By Brian P. Gatens
You survived Halloween but that was just a warm-up for the busy-ness of Thanksgiving and then the holidays.
A colleague of mine always likes to call this time of the year “Hurricane Season.” The combination of colder weather (for those in seasonal areas), shorter days, later nights and the (sometimes forced) frivolity of the holiday season increase the stress on staff members and students alike.
Let Children be Children
With all the clamor for higher standards and improved test scores, I think we run the risk of driving childhood out of our schools. Rather than fight the excitement and enthusiasm of this time of the year, I suggest you dive right into it with gusto. Don’t hesitate to decorate your classroom, complete holiday-related class projects and take part in activities that get your students into the spirit of the season. Thanksgiving, with its firm grounding in American history and culture, provides an excellent opportunity to do this.
Take Care of Yourself
I always consider the holiday season as running from Halloween to New Year’s Day. In between are late nights, colder weather and plain old-fashioned “busy-ness.” Take it easy on yourself: Be sure to get enough sleep, stay ahead of any colds and always, always, always wash your hands at school. Teachers have the immune systems of a superhero, but even we have to watch our health. On that same note, be sure to let parents know if their child isn’t feeling well.
Be Extra Patient
The holidays are a double-edged sword. On one side you have the expectation that this is a joyous and wonderful time of the year — and for many of our students it is. Opposite that feeling, though, is the possibility that some students (and colleagues) may be feeling acute loss. The holidays can awaken memories of who can’t be there this year, which is one of the reasons why some people might be a little on edge. As a result, be sure to be as patient as possible, and don’t be surprised if normally even-keeled people seem to struggle.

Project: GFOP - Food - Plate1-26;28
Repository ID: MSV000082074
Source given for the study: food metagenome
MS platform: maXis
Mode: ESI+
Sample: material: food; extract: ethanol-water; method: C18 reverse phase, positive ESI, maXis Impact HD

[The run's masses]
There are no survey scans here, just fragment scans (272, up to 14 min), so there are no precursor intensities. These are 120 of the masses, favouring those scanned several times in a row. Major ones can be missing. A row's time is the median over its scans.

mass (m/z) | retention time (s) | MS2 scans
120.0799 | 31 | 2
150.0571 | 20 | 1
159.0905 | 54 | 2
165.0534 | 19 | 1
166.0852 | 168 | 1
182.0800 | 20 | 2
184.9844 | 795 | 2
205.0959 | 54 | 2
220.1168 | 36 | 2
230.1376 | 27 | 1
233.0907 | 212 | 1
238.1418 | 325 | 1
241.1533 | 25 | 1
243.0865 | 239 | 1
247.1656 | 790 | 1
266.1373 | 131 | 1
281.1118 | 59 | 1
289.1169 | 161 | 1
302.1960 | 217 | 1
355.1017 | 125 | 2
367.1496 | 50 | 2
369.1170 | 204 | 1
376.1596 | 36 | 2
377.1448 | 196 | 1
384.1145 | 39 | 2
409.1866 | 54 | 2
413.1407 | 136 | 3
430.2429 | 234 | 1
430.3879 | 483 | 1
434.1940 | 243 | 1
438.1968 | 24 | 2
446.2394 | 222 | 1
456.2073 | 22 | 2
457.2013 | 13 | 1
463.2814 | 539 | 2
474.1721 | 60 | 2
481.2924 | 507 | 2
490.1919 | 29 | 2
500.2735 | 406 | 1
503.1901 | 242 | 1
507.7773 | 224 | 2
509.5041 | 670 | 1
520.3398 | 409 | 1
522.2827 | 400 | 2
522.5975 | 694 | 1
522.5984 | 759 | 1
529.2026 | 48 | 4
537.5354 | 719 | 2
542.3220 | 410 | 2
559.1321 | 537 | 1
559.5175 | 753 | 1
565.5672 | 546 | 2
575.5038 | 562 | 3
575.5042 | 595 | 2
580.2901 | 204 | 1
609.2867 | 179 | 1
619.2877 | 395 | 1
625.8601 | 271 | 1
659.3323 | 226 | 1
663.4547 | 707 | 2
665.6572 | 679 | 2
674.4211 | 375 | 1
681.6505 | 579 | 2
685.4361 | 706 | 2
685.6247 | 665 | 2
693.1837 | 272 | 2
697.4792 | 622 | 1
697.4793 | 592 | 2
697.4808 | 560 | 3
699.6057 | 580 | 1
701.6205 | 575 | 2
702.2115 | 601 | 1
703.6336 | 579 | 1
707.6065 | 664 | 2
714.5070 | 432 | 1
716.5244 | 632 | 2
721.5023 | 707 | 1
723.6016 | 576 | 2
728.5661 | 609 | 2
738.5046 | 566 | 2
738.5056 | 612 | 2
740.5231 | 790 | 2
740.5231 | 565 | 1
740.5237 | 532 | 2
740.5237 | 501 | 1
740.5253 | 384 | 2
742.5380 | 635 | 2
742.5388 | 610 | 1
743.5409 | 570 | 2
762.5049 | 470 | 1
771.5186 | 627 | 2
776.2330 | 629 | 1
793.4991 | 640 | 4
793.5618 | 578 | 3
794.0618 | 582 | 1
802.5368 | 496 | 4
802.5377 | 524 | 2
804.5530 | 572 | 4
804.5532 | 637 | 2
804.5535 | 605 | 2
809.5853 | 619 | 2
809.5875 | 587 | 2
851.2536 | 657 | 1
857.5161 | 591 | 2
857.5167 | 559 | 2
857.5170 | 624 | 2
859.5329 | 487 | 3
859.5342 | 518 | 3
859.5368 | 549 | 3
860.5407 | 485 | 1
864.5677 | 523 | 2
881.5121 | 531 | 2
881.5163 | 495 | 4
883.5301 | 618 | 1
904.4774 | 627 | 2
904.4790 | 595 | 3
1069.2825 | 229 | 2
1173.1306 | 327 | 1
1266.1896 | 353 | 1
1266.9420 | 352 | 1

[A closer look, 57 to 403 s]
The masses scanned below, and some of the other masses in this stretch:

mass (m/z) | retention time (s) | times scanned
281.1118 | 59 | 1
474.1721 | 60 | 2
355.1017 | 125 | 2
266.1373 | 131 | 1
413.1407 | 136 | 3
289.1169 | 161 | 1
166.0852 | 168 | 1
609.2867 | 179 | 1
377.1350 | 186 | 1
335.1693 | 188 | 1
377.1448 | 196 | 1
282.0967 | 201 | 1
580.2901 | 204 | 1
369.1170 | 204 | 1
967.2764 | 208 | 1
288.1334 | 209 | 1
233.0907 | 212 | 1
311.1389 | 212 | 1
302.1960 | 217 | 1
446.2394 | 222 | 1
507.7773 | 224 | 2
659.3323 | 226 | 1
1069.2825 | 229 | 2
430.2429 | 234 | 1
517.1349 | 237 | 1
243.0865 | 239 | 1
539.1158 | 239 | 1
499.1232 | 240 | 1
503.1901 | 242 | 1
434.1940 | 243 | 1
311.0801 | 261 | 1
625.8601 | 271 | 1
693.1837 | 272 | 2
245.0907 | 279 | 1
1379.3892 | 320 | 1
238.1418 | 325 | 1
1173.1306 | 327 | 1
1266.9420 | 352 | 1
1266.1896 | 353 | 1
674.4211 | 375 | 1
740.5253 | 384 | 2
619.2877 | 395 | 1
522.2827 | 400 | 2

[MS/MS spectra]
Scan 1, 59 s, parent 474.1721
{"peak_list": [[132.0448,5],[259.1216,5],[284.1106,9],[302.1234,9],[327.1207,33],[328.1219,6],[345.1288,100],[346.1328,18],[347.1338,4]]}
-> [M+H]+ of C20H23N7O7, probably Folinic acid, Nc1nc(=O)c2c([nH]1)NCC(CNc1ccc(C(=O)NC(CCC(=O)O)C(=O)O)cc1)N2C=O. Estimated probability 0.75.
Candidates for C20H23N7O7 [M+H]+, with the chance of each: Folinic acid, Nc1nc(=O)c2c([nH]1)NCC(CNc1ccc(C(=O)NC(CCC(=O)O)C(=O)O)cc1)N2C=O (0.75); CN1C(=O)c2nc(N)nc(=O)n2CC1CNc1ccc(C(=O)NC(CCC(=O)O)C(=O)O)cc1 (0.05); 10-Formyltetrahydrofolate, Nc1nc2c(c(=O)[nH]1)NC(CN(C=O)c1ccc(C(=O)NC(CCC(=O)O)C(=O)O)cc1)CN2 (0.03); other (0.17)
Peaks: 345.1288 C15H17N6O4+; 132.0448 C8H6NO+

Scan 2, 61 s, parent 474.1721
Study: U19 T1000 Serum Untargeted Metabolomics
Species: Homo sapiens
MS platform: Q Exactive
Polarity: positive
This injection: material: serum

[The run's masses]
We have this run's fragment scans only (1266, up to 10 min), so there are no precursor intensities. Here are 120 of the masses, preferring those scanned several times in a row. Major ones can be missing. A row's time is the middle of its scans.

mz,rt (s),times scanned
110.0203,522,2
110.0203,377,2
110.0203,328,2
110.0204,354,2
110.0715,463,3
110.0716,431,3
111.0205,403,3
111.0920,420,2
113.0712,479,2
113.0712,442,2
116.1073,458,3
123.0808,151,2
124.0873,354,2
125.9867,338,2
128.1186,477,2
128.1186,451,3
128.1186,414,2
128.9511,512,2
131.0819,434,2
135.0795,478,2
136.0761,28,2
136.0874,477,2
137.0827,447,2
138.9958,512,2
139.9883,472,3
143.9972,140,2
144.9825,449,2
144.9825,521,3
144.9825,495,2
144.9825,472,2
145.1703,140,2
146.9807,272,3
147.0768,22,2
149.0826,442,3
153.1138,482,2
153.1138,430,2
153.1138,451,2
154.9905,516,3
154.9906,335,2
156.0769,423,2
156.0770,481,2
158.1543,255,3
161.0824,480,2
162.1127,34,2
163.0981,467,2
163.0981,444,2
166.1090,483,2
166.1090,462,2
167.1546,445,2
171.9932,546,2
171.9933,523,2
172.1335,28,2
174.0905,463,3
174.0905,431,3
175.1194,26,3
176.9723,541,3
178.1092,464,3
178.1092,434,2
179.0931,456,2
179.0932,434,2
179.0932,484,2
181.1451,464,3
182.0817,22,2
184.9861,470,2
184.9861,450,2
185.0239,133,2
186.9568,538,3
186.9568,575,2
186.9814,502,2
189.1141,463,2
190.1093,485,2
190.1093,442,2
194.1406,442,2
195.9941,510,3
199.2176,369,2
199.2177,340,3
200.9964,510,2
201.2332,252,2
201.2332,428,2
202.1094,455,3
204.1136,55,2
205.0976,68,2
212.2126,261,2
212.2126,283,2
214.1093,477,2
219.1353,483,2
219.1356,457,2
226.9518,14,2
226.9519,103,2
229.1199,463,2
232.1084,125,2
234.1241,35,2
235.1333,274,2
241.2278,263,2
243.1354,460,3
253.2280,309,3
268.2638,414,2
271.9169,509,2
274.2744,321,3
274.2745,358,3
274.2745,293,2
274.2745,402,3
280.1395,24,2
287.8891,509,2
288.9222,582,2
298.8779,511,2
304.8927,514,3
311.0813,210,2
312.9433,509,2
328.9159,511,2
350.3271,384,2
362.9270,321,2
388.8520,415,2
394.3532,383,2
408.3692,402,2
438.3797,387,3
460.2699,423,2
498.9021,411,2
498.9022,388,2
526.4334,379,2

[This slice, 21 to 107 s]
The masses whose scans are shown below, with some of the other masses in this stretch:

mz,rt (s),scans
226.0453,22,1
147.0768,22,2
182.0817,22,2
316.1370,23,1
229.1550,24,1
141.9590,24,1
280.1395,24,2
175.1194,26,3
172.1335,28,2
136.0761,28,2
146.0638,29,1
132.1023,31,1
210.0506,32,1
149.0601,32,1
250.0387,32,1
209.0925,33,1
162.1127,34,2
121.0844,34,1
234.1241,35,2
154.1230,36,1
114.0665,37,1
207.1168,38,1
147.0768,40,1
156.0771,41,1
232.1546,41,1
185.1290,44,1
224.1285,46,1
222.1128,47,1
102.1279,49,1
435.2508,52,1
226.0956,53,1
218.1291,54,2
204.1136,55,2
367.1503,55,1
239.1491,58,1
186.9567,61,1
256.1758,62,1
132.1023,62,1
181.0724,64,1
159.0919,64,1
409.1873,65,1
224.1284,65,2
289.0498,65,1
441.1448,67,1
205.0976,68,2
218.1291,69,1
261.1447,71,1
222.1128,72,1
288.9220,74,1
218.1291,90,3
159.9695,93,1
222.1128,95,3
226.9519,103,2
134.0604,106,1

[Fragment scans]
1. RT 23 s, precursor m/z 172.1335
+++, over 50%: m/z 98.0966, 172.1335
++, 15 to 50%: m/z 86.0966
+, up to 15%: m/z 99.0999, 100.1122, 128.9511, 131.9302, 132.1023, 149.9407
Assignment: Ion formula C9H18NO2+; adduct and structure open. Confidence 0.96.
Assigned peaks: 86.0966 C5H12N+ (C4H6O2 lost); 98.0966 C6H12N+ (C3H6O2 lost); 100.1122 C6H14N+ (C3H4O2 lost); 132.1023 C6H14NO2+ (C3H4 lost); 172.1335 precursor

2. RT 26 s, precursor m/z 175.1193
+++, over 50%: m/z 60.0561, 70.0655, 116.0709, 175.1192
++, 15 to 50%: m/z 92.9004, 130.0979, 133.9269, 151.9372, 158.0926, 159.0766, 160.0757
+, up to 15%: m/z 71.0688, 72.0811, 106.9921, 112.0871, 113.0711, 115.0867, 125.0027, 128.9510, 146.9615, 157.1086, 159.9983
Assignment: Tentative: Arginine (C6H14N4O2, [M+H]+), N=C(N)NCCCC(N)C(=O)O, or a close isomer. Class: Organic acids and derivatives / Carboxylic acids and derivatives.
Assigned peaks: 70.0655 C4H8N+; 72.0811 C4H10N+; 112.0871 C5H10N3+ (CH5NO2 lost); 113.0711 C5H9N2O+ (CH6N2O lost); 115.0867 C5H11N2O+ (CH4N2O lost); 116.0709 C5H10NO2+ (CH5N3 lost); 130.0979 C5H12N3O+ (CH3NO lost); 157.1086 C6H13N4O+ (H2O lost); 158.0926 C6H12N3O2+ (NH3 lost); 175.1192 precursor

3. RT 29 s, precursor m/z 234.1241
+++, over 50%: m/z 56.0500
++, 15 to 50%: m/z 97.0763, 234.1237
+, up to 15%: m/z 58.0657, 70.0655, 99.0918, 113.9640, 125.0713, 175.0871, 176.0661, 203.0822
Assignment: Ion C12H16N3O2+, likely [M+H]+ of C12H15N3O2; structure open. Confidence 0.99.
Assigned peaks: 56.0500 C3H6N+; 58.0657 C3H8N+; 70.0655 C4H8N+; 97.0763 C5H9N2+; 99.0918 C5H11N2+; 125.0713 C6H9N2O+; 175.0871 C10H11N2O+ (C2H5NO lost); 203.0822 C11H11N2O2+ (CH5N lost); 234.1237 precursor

Be Respectful of All
This isn’t really a “survival guide” item, exactly, but it bears repeating: Be certain that you respect and acknowledge all relevant religions and cultural traditions during the holiday season. Many teachers mistakenly think the separation of church and state means that schools have to be “religion-free” zones.
Instead, schools can use this time of the year as an opportunity to teach all children about the wide variety of cultural religious observances. Due to the sometimes knee-jerk reaction to this topic, I suggest that you bounce the topics off your colleagues and administrators.
An educator for two decades, Brian P. Gatens is superintendent/principal at Norwood Public School in Norwood, N.J. Gatens has worked at the K-12 level in public and private school settings in urban and suburban districts. He has been a classroom teacher, vice principal, principal and now superintendent/principal.